We broke the relationship between user experience and innovative uses of creative technology by presenting the idea within the context of best in class examples of technology and innovation that are largely driven by the successful relationship between CT and UX. We chose Flip, Nest, Nike Fuelband, Evernote, Gmail, and Amazon. In each case we began by looking at the challenge(s) they faced, how UX & CT could work together to solve the issue, and what those processes could look like. We discussed examples of card sorting, customer experience audits, working scenarios, etc. I had a blast putting it together and enjoyed tremendously the opportunity to present it at Digital Summit Atlanta. The crowd was terrific, asked great questions, and several people came up afterward for extended conversations.

The presentation was so well received that we’re repurposing it for an internal audience and plan on giving it at an upcoming “What’s Hot” presentation on Monday mornings.

Pennzoil Mario Karting Reimagined

One of the greatest things you can do as a Creative Technology force within an agency is to be able to help shape a new experience. Something nobody has done before, or attempted to do maybe on a nice scale. The opportunity to marry technology know-how with strategic, creative excellence is what you live for.

Pennzoil wanted to launch a new product and gain the attention of younger, more technically savvy audience with a new take on Motor Oil. It’s Motor Oil Reimagined, and what better way to reimagine a product launch than to take a decades old brand and place them squarely in the middle of the most innovative place on earth, SXSW. Not only that, but tell the story of their new Synthetic Motor Oil, born from gas and developed using all new technology… all the while being relevant and exciting.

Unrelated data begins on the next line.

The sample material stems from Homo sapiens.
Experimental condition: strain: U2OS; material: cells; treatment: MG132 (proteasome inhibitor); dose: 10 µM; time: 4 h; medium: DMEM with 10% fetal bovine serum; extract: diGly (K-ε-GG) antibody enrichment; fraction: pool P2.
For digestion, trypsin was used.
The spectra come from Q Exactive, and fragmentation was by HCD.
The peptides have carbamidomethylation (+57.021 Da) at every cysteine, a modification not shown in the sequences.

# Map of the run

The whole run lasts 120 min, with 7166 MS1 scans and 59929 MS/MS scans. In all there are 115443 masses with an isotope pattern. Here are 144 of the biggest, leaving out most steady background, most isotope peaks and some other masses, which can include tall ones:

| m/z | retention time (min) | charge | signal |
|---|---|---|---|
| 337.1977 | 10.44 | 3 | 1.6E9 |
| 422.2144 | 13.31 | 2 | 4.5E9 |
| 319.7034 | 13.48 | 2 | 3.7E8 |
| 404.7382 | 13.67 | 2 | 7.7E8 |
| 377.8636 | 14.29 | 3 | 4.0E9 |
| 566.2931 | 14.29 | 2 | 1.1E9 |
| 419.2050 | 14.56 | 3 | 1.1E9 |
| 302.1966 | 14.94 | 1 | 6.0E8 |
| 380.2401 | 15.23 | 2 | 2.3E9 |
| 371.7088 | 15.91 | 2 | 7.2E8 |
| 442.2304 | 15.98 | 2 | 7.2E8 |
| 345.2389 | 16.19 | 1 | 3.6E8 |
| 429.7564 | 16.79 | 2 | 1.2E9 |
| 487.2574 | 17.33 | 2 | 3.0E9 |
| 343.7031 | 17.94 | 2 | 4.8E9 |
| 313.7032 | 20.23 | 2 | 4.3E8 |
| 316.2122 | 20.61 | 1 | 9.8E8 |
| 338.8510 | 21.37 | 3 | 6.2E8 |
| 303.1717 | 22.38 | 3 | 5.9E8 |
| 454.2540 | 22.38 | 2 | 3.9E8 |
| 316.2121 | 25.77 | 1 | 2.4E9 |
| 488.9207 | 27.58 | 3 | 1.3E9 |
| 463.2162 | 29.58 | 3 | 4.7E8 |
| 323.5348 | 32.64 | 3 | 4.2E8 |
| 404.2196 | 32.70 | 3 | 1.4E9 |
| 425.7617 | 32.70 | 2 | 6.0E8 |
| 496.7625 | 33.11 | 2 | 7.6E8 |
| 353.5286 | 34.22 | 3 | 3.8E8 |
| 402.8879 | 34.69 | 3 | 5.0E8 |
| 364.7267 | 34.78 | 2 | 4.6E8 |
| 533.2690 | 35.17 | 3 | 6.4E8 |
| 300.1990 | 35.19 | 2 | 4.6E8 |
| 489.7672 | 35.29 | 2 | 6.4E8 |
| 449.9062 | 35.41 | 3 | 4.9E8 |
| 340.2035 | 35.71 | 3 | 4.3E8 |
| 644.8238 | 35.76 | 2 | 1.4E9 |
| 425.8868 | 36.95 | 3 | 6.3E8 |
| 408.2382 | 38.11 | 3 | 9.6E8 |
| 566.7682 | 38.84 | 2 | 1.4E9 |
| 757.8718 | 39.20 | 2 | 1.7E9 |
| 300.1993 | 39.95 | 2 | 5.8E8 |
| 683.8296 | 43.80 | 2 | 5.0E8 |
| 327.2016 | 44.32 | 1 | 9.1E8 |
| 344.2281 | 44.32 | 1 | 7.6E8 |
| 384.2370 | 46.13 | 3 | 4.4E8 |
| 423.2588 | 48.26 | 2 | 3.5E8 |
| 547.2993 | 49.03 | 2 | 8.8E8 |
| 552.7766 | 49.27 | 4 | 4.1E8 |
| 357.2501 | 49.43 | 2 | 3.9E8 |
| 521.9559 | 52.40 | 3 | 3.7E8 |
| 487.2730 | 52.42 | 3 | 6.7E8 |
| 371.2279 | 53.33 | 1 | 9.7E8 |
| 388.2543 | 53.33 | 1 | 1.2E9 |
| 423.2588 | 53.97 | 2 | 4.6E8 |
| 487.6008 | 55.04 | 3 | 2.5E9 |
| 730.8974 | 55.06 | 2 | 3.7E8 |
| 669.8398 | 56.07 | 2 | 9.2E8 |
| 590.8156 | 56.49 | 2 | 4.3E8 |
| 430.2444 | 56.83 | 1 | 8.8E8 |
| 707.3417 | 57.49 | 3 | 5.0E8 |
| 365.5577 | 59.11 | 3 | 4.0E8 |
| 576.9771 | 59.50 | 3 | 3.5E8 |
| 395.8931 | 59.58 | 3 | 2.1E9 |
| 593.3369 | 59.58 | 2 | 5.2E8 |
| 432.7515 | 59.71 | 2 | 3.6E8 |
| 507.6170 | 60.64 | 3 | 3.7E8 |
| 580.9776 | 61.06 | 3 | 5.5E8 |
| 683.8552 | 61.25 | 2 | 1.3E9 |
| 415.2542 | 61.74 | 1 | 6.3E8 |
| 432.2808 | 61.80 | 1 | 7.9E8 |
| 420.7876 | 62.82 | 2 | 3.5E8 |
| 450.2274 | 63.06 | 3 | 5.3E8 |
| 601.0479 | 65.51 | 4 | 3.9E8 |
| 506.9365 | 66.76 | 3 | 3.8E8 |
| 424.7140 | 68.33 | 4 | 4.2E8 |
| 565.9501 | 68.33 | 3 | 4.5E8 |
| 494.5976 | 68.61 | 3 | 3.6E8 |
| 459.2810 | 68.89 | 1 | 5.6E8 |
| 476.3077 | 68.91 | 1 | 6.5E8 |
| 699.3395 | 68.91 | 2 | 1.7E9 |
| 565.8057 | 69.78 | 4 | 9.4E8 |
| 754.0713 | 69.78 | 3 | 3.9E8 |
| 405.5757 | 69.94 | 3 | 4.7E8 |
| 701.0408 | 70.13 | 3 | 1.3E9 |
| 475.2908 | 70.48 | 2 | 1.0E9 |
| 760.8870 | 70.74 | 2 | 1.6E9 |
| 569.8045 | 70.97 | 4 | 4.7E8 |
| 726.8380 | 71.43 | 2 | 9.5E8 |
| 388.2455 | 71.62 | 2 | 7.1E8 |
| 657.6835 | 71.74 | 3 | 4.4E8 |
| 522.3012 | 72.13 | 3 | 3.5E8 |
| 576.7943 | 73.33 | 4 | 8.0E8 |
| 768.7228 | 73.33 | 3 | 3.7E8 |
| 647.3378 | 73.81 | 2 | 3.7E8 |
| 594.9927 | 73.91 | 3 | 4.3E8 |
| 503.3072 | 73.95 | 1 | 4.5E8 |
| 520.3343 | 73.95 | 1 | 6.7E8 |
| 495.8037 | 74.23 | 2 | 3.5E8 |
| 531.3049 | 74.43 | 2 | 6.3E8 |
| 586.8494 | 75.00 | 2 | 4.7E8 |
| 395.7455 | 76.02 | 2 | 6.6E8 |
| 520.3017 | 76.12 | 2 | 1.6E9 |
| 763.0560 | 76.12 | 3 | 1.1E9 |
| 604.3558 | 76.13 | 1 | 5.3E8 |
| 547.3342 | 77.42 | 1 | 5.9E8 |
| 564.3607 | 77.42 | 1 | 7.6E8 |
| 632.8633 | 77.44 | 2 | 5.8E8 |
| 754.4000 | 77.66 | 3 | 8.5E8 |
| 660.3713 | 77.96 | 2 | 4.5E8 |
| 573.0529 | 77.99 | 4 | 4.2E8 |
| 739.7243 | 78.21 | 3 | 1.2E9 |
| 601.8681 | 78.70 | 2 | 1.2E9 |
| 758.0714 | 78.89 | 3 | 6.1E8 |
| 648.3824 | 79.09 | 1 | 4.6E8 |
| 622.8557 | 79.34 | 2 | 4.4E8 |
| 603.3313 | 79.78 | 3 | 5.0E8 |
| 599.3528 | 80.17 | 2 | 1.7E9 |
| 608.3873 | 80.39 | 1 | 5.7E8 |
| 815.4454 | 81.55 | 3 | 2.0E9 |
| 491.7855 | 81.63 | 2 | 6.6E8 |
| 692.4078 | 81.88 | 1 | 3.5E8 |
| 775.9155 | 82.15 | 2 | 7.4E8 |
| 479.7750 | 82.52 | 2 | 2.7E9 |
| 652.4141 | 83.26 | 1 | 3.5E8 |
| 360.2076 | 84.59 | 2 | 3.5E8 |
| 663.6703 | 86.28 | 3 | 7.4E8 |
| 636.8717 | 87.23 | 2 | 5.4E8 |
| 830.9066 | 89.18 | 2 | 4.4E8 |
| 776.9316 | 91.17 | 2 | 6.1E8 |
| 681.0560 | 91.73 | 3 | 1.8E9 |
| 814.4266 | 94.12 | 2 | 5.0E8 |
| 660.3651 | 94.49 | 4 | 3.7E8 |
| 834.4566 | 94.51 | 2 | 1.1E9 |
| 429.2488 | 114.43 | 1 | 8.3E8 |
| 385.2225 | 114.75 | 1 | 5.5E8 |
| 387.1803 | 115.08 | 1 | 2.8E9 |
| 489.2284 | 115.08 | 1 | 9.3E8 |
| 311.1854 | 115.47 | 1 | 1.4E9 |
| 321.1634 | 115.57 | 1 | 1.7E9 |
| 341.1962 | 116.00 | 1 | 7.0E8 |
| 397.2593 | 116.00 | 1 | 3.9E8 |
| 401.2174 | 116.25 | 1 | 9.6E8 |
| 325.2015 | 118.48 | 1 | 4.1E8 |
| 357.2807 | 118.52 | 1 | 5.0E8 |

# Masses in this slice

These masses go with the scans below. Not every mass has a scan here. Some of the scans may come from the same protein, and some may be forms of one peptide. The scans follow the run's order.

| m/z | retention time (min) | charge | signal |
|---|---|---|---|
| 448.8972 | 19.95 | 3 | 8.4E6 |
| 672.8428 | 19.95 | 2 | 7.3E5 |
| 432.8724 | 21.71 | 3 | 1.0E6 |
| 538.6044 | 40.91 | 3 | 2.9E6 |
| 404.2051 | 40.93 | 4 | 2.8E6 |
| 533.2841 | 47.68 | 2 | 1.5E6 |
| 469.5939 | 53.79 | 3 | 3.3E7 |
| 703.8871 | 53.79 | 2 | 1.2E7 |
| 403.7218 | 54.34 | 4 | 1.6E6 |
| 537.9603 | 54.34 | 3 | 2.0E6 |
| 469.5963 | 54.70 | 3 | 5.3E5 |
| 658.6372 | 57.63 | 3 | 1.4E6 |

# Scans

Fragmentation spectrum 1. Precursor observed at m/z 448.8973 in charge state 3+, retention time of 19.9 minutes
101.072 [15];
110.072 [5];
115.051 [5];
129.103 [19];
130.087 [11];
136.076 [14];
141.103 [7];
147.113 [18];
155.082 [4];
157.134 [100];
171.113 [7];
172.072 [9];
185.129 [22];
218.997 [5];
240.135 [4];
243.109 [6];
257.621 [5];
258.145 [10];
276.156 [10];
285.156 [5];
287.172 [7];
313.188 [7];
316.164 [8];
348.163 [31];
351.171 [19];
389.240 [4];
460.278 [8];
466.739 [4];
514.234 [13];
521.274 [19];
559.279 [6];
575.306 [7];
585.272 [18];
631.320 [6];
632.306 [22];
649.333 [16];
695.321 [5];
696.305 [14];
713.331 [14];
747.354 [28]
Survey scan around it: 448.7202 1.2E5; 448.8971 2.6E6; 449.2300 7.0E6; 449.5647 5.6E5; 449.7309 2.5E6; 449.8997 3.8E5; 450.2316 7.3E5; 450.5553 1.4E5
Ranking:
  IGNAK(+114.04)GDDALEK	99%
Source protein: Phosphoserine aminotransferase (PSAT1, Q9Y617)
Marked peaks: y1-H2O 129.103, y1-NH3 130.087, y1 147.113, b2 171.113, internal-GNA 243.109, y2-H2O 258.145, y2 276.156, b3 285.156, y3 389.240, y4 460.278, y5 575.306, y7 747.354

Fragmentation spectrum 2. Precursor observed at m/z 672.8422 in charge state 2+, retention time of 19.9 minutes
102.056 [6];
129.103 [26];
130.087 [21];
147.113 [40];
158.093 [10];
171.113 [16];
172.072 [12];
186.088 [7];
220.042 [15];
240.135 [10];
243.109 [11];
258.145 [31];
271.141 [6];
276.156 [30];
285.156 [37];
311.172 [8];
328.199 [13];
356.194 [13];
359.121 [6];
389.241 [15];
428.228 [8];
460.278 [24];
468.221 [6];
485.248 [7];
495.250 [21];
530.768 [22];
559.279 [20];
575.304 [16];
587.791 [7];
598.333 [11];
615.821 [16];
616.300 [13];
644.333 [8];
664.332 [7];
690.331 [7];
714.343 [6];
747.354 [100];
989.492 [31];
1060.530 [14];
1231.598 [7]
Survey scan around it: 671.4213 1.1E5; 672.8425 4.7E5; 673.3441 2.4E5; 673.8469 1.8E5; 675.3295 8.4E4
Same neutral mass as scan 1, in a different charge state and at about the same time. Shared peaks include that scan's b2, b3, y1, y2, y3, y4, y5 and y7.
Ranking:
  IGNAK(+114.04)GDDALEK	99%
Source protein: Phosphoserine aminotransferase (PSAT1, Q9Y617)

The answer of course, is Mario Karting… reimagined!

The fun part for me was being a part of a great spontaneous conversation that could easily be walked from brilliant idea, to technically feasible, to fully fleshed out project that was able to be sold and put together in the most inspirationally tight timeline possible. I was able to create a technical roadmap, identify & vet technologies, and work with several different teams to help put together a solution that was an amazing experience for all involved. All this in addition to leading the team that provided a fantastic job of supporting the launch and Mario Kart experience with a tightly integrated, multi-platform, responsive website that successfully leveraged the look and feel of both Pennzoil Platinum and Nintendo’s Mario Kart 8 while living inside the current Pennzoil design. Once again, my team crushed it and I couldn’t be happier.

Welcome to SXSW!